For the past decade, I have struggled with all sorts of health issues. Disparate things like a buildup of neurotoxins during a mold exposure to a hormonal imbalance most likely caused by stress (and age) mean that I often have periods (sometimes extended ones) where I can’t get much done.
I’m not alone in this. People with chronic illnesses face this sort of thing all the time. There are the good day and the bad days, and as anyone with something permanent will tell you, the good days are never taken for granted. And good days are not just about catching up. Sometimes they are about recovering from the bad.
Let’s face it. Good and bad days aren’t limited to people who are ill. We all have them whether they are caused by circumstances, emotional responses, or other things we can’t control.
All of this affects our writing. If writing isn’t your full-time career, then possibly, it affects your writing the most. When having to prioritize, writing is often the thing that has to go. And that’s okay.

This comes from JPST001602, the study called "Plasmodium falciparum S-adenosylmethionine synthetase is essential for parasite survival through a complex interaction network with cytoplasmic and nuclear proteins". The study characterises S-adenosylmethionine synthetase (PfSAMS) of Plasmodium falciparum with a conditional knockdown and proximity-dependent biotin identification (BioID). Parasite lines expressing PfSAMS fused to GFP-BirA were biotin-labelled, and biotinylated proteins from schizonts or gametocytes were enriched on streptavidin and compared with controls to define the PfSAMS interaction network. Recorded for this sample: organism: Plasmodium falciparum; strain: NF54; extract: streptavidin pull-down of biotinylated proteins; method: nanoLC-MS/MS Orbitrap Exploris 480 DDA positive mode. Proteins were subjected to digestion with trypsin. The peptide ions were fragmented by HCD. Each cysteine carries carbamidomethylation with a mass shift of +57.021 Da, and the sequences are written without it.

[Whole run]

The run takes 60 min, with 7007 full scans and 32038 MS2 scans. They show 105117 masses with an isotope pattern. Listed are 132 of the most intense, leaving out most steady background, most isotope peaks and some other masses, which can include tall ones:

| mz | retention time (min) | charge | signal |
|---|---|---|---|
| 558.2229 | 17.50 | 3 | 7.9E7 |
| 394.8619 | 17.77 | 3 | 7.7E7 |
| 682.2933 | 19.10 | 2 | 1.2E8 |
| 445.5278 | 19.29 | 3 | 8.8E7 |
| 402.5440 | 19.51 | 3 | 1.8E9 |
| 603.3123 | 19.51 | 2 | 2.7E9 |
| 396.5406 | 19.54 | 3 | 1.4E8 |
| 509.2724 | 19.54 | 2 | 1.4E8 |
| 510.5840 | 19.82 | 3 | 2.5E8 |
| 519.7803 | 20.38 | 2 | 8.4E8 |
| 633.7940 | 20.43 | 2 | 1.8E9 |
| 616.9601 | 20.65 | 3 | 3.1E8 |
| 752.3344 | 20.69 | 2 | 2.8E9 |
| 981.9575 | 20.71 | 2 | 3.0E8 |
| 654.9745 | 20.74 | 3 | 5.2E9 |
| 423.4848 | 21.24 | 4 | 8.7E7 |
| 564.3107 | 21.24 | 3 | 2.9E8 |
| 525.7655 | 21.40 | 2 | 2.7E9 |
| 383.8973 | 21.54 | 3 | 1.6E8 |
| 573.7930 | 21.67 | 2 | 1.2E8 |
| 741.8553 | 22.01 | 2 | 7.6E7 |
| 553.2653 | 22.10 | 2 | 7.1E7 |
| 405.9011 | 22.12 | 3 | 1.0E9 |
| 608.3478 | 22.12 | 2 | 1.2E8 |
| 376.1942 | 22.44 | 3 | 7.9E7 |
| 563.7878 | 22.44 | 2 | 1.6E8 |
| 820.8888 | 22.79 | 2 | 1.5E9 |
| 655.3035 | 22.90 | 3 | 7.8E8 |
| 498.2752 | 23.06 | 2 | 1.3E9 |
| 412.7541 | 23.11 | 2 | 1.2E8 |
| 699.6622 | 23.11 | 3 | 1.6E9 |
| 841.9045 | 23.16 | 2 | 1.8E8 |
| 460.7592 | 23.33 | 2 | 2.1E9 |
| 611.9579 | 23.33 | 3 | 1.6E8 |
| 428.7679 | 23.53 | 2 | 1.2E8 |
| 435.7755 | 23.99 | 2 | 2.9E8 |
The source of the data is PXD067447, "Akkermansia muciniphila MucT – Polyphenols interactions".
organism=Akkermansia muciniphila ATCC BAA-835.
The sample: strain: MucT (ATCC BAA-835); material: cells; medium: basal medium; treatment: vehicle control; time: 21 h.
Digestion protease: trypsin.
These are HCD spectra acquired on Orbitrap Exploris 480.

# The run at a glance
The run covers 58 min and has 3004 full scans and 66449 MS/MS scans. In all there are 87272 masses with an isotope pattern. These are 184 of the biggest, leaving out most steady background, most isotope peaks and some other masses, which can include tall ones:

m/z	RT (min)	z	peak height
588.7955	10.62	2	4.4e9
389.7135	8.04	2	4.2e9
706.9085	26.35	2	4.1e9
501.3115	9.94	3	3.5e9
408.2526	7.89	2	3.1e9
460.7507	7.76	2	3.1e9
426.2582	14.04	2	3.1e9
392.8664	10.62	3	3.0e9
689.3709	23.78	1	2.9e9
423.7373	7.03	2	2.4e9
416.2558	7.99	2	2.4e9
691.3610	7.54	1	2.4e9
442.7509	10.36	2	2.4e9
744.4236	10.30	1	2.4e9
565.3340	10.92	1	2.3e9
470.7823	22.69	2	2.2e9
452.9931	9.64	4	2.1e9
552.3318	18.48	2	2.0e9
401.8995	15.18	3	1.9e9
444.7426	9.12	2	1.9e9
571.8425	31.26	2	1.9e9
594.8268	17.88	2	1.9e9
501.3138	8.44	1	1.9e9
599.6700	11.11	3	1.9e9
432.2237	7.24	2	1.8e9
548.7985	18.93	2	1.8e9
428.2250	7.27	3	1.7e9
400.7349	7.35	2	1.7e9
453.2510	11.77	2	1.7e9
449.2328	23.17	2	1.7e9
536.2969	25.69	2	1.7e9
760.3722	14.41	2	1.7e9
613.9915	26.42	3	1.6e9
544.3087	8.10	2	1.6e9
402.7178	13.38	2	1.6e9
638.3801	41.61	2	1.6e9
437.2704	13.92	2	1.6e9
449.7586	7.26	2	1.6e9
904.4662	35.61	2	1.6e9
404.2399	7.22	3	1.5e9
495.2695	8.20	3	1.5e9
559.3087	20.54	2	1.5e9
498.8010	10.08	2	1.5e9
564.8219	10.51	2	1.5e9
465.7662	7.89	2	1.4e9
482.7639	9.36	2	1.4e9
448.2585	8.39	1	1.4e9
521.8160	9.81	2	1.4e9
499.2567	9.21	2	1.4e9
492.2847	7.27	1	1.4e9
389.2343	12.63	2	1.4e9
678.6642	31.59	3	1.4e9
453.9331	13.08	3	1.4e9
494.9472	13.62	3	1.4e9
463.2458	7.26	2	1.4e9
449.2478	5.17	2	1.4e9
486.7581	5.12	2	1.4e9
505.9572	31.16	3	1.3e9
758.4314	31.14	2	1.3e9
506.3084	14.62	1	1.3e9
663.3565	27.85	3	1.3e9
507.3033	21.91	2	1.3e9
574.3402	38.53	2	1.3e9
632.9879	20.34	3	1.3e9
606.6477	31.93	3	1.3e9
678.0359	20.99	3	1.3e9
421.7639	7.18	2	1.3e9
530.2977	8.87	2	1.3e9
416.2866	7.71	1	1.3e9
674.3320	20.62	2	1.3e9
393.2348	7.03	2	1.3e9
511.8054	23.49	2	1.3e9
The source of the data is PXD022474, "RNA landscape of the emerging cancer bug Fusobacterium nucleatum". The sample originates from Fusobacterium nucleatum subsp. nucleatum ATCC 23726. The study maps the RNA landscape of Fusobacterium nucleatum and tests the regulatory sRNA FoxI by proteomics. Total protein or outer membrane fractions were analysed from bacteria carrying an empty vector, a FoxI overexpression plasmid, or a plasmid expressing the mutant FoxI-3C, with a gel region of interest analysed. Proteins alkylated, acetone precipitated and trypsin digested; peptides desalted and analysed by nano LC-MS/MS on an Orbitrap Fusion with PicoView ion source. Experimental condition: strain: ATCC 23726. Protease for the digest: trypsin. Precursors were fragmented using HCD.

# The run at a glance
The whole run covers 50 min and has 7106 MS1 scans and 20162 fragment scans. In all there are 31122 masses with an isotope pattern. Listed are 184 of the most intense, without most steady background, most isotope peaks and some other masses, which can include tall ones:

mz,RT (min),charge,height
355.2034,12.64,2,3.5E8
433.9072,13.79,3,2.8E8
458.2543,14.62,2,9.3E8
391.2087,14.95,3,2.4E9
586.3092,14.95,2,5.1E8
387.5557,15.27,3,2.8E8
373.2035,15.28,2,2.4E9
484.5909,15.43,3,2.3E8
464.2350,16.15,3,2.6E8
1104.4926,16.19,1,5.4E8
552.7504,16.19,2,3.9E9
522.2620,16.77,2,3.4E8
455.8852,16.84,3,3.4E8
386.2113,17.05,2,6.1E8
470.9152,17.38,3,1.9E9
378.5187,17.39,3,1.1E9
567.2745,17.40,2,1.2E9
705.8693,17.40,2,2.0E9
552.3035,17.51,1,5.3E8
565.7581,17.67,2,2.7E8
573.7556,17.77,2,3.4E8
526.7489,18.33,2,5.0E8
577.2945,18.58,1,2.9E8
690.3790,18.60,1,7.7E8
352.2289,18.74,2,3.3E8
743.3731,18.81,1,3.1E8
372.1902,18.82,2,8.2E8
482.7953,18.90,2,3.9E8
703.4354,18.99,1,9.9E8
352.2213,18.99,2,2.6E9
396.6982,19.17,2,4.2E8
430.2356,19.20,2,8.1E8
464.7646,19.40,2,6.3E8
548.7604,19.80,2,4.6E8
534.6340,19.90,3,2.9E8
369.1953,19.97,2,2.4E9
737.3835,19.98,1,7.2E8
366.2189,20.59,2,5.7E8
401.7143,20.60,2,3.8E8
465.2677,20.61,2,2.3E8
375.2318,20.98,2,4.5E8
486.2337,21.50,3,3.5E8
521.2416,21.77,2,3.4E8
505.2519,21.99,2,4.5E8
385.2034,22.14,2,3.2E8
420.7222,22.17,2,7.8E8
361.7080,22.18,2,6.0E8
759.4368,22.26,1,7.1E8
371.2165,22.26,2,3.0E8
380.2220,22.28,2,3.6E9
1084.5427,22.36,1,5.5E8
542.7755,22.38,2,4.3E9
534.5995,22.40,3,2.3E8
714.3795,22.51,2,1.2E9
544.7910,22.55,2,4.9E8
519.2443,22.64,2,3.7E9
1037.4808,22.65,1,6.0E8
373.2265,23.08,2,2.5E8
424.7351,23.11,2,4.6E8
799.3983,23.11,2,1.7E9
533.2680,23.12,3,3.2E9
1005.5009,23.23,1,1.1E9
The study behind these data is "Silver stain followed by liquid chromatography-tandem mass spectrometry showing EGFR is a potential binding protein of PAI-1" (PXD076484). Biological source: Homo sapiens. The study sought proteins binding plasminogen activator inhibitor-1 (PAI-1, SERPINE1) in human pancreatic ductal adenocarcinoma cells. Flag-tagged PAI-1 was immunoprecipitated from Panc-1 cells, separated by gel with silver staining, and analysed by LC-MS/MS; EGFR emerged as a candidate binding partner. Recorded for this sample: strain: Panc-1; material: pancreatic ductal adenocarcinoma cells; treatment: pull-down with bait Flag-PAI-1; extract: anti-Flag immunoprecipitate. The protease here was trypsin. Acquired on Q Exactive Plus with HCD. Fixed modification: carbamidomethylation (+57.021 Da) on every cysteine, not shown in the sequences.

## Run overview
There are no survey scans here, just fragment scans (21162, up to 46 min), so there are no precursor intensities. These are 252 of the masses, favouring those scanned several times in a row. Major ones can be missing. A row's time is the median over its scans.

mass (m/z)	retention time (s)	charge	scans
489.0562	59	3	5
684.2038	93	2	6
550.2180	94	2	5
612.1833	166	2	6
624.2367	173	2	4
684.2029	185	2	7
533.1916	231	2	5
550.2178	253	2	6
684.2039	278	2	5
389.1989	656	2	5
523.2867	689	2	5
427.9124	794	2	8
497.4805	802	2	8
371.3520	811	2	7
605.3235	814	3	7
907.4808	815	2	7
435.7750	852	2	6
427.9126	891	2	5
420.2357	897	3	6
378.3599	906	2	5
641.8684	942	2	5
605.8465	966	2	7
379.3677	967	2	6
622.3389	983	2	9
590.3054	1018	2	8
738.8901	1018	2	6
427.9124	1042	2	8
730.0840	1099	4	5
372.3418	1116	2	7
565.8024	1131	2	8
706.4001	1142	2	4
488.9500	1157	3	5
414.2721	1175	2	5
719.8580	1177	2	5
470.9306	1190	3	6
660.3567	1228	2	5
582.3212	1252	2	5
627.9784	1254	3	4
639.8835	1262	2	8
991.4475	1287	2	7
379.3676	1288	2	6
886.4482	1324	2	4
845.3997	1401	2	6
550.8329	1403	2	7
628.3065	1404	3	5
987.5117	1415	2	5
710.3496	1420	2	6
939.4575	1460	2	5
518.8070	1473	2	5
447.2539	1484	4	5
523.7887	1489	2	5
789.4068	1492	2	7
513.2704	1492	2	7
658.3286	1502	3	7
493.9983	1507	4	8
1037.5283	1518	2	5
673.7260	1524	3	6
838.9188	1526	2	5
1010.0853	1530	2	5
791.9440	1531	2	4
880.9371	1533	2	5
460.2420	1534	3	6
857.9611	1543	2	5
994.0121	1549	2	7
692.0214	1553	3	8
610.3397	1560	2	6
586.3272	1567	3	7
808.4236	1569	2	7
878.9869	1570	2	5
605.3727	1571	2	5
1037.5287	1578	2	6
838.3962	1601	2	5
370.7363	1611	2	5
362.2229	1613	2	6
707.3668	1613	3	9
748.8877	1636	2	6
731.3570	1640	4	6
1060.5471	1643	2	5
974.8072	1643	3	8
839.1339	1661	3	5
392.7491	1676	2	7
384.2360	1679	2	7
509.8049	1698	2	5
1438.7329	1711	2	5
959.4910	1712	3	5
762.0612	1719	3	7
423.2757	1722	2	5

That’s why when I read or hear an author admonishing aspiring authors for not writing every day, I want to roll my eyes. For some of us, it’s not possible. Yes, I try to write 100 words a day, but as you can see, that often does not happen. Again, that’s okay. I modify my goals as I see fit.
So, this month, I challenge you to look at your goals and see if they need modifying. Then, continually adjust them as needed as life occurs. It’s great to want to finish a novel a month, but that may not be realistic with life. On Monday I set my goals for the week. An hour ago, I started running a fever. Obviously, I’m re-adjusting now.
Writing, like life, has cycles. Figure out yours so you might take advantage of the peaks. Then don’t worry about the valleys. Ten to one there will be other worries during those times. Your words will wait. Life will not. When you are ready, the words will come. And that is the most important thing of all.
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